Return to Top of Page

17 March 2014

Spirit shrine in restaurantThere are no deities in Buddhism, but the spirits and monks do like their canned drinks. Most of the time, when monks come to perform their chanting and rituals for weddings and funerals, the package of gifts they receive contains soft drinks and they can be seen seated in front of the people with open soft drinks in front of them as they chant. The fixed shrines for various spirits of ancestors and others usually involve canned drinks, too. In this restaurant, the shrine erected for the spirits is supplied with both lots of beer and lots of soft drinks.


Return to Top of Page

16 March 2014

Wooden shrine Click here for photos of the heavy wooden shrines made for Cambodian homes.

Return to Top of Page

15 March 2014

Expensive motorcyclesWhen I first arrived in Phnom Penh, for anyone to have even a small motorbike was an achievement, a sign of status. Most people walked or rode bicycles. Today as standards of living creep upwards, so do the aspirations and dreams of the young people. Now just as teenagers in the West will spend hundreds of dollars for a pair of sports shoes, so young people here will spend outrageous amounts on huge and specialty motorcycles. There's certainly no need for them and no advantage on the road. They just give status, like this odd-framed bike outside a shop.


Return to Top of Page

12 March 2014

Click here for photos of the ritual of opening street shops in the morning.

Return to Top of Page

11 March 2014

Washing food pushcartsOn a back street near where I did a house blessing I came across this young man washing ten or so pushcarts used for selling food on the street. I don't know if the cleaning gets them up to any decent hygiene standard but it's nice to know they do get washed. My basic rule on mobile foods like this is that the food has to be hot. Then there's a chance it will kill the bacteria from the air and maybe that on the plate.

Return to Top of Page

10 March 2014

Street corner bike repairs Last Friday I was making a left turn on my bicycle on to our deaf office street and two young guys on a motorbike tried to pass me in the intersection and knocked me down. I got just a scrape on my leg but the bike took a big hit and the rear wheel was twisted and immovable. Right on that corner was one of our ubiquitous "repair shops" and the guy grabbed the bike and tried bending and standing on the wheel to get it straight. He did make it better so I could roll it to the office but I couldn't ride it like that.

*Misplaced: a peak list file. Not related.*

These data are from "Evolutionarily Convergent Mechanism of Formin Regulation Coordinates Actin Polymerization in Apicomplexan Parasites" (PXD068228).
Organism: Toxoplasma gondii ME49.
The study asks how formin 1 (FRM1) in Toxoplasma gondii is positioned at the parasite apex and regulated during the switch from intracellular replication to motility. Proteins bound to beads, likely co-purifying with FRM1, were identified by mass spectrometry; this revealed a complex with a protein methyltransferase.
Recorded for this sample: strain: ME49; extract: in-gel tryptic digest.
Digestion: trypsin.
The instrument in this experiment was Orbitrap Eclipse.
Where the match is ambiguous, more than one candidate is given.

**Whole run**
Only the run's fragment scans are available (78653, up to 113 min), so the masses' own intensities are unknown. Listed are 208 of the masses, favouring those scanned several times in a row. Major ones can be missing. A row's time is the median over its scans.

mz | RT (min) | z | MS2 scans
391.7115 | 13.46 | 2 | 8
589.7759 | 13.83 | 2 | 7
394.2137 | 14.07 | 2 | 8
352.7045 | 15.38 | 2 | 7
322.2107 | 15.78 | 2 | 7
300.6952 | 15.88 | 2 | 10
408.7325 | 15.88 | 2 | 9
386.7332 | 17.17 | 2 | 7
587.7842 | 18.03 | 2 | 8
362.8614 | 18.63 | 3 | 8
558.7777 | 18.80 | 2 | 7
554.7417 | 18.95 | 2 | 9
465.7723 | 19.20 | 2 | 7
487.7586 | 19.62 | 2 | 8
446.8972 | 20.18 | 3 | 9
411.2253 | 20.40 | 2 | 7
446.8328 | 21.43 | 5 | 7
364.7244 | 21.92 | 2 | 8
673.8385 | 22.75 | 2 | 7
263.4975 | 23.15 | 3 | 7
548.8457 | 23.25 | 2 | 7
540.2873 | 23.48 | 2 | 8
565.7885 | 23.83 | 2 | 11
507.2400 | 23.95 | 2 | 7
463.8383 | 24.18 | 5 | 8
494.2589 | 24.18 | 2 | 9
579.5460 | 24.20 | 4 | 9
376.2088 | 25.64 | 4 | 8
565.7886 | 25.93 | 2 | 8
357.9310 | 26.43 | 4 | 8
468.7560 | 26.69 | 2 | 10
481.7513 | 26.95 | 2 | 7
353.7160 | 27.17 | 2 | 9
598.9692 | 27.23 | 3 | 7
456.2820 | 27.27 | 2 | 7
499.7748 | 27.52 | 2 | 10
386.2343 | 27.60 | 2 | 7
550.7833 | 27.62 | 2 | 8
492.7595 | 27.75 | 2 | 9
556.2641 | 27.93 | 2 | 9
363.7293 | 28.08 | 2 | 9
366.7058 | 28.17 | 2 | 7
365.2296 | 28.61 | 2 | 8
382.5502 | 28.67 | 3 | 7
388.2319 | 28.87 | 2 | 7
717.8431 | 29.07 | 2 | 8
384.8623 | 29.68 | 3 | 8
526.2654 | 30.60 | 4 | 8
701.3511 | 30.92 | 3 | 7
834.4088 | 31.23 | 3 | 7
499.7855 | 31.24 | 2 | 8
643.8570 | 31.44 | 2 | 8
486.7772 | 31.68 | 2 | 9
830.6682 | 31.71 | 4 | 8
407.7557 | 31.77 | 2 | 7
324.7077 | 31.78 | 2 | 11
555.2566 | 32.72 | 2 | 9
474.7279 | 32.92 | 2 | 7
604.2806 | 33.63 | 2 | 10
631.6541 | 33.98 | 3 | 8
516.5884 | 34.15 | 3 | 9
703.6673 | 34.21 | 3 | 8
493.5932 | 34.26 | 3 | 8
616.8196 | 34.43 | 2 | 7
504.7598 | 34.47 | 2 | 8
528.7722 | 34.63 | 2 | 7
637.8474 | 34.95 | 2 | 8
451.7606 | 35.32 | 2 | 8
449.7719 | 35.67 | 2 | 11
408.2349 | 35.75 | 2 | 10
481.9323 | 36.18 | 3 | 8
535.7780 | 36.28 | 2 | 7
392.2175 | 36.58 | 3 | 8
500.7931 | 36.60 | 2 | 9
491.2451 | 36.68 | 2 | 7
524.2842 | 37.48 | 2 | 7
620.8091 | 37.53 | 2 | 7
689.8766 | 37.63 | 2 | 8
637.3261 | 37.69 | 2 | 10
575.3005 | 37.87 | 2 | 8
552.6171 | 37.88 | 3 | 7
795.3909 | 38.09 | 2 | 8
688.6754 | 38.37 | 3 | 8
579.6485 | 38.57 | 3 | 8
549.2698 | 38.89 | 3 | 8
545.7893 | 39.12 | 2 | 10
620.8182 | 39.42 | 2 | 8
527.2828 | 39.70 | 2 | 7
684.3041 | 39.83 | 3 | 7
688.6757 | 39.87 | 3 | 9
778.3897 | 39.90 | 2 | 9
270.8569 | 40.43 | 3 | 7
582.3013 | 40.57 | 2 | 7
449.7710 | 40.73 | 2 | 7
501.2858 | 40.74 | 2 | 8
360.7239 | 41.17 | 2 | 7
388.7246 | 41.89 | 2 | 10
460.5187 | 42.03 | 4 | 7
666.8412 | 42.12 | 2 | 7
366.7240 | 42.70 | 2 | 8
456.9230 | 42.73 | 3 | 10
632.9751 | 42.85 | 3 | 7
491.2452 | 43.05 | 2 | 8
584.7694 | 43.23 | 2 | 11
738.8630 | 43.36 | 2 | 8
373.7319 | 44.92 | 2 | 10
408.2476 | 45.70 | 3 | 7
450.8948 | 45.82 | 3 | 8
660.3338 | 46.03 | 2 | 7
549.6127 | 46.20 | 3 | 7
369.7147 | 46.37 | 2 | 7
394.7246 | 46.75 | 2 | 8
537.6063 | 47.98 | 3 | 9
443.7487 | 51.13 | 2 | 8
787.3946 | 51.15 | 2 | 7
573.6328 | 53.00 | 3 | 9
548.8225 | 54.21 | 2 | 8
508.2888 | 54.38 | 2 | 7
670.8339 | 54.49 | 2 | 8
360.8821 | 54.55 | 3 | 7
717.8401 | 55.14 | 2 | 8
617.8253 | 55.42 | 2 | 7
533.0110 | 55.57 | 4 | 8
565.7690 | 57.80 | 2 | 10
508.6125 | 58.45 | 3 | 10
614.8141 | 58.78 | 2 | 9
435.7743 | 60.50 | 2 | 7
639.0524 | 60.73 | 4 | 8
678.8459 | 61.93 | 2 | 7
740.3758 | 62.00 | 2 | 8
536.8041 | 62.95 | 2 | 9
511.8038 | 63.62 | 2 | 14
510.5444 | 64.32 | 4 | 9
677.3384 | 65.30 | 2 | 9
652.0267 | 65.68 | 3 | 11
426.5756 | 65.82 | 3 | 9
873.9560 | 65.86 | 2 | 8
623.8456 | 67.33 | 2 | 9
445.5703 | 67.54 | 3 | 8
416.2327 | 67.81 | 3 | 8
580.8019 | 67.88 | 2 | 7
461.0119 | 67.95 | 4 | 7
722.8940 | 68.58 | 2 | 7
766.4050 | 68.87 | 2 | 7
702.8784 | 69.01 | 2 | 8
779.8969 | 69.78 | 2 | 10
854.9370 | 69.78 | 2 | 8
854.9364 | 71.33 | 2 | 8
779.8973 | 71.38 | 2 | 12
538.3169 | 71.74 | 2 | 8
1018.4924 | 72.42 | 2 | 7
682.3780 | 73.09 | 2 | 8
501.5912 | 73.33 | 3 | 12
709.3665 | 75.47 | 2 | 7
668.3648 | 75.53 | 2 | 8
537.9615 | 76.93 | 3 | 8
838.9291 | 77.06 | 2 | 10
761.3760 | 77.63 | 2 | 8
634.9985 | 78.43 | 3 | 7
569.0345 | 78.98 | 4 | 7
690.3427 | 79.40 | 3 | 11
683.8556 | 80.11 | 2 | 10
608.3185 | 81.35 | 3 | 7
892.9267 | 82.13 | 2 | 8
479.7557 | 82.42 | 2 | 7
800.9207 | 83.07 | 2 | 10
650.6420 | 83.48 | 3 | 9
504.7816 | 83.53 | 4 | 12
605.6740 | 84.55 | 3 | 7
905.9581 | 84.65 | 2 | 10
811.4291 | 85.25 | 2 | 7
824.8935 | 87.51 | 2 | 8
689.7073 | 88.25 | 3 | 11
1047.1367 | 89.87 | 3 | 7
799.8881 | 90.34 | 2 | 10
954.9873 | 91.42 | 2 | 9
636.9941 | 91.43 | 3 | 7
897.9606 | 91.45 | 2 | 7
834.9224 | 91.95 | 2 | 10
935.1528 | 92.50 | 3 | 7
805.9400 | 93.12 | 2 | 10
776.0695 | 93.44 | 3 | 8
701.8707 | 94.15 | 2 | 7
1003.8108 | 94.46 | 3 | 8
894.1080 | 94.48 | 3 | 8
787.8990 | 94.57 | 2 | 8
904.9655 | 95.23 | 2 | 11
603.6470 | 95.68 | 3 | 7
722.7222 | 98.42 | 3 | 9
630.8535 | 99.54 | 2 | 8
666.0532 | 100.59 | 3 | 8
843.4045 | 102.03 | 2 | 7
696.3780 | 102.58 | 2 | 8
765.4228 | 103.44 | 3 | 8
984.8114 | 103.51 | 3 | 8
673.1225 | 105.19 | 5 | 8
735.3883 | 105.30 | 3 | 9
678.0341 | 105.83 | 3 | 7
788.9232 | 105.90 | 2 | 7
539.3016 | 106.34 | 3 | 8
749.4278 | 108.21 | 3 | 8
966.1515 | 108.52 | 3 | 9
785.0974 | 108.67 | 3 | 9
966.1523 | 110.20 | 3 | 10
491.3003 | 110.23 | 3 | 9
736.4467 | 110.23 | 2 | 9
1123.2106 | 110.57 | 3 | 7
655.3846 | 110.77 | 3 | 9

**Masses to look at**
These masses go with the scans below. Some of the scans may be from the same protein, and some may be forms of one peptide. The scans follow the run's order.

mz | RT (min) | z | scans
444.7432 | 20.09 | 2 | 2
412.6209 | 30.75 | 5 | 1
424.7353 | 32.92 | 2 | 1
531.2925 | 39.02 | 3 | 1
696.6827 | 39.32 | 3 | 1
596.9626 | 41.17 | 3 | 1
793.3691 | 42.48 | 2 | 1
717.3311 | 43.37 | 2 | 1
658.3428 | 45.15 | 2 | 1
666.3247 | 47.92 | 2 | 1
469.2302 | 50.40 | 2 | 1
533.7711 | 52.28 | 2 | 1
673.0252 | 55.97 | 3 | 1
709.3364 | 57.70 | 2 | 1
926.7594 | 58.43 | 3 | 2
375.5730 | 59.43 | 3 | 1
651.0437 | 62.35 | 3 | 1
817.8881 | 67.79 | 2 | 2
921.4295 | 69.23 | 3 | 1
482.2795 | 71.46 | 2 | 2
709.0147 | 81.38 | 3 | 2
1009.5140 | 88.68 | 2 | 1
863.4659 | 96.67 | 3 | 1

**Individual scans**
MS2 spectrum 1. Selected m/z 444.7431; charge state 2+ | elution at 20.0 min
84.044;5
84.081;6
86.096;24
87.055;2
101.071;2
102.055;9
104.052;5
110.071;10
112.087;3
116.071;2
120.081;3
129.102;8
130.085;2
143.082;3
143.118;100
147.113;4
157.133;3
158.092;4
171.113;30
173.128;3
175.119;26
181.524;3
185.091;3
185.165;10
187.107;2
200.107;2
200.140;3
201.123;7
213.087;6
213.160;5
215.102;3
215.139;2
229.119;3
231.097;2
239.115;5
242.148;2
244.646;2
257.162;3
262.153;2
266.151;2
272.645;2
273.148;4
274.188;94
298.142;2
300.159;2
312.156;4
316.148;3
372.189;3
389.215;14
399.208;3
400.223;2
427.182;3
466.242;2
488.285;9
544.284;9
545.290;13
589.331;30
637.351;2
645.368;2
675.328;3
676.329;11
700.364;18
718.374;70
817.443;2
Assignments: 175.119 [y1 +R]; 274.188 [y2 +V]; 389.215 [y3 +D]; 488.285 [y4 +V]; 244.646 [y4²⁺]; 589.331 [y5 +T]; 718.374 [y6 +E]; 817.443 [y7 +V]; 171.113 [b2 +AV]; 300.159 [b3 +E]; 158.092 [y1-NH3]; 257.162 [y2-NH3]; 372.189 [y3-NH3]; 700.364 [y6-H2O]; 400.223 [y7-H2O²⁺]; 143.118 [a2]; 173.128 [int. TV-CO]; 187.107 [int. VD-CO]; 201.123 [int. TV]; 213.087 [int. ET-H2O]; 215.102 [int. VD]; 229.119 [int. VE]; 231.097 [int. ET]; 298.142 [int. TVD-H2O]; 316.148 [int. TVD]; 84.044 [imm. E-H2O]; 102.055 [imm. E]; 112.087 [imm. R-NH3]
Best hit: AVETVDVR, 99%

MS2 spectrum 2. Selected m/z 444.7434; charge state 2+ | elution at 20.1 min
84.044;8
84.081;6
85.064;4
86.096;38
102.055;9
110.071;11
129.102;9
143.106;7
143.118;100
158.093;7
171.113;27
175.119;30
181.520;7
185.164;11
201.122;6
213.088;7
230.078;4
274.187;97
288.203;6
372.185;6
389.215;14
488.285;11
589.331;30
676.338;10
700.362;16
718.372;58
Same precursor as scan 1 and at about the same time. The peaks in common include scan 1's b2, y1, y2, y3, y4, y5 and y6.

Bike shop repairs On Saturday I took it in a tuk-tuk to this shop where I bought it and the owner came out and said he could fix it no problem. I told him I'd come back the next day, and on Sunday, on the way home from mass, I had the motordupe driver drop me off there and I had my bike back. I was expecting maybe a new rear wheel and $20 or $30 for the repair job. He charged me $3.

Return to Top of Page

9 March 2014

Selling mangoes on the street




Here comes the mango man, selling the mangoes, now in season, from his moto. Ahead of him are the traffic police (inset) but he doesn't have to worry about them. They only shake down the van and traffic drivers.



Return to Top of Page


21 February 2014

Moto loaded with vegetables





Motorcycle Loads #192

Here is a load of vegetables going somewhere early in the morning.





Return to Top of Page

19 January 2014

Women on road crew


Yesterday I passed a road construction site--a road being repaved--and saw these three women sweeping new concrete with little hand brushes. That says something about the status of women and about the way work is done and about the way profits are maximized. Women workers are cheaper than men. Small brooms are cheaper than big brooms. Why change?


Return to Top of Page

17 January 2014

Phnom Penh 2013

When I arrived in Phnom Penh in 2000, there was one building--the Intercontinental Hotel--above four stories. Today the skyline in every direction is dotted with many buildings rising much higher. This is a scene just half a mile from the deaf office in the area called Boeung Trabek. The open area is a boeung, a shallow lake in a flood plain where flood waters collect. In the far distance are the buildings of Phnom Penh encroaching on the flood plain--with disastrous effect when the heavy rains come.

Return to Top of Page

15 January 2014

Two loaded motorcycles





Motorcycle Loads #191

These two motorcycle drivers have to be really uncomfortable!





Return to Top of Page

4 January 2014

Boy on moto with his mother




Easy Rider.

Kids learn early about motorcycles in Cambodia.





Return to Top of Page

1 January 2014

New Year's Eve traffic


This is an intersection I go through each day on the way home from the Deaf Development Programme. There is no traffic control like stop lights or stop signs or a policeman, and everyone just does what he pleases. The congestion this day was no worse because it was New Year's Eve. It's just because it's Phnom Penh.


Return to Top of Page

Click here to return to Top of the Page
Click here to go to main Cambodia page
Click here to return to Charlie Dittmeier's Home Page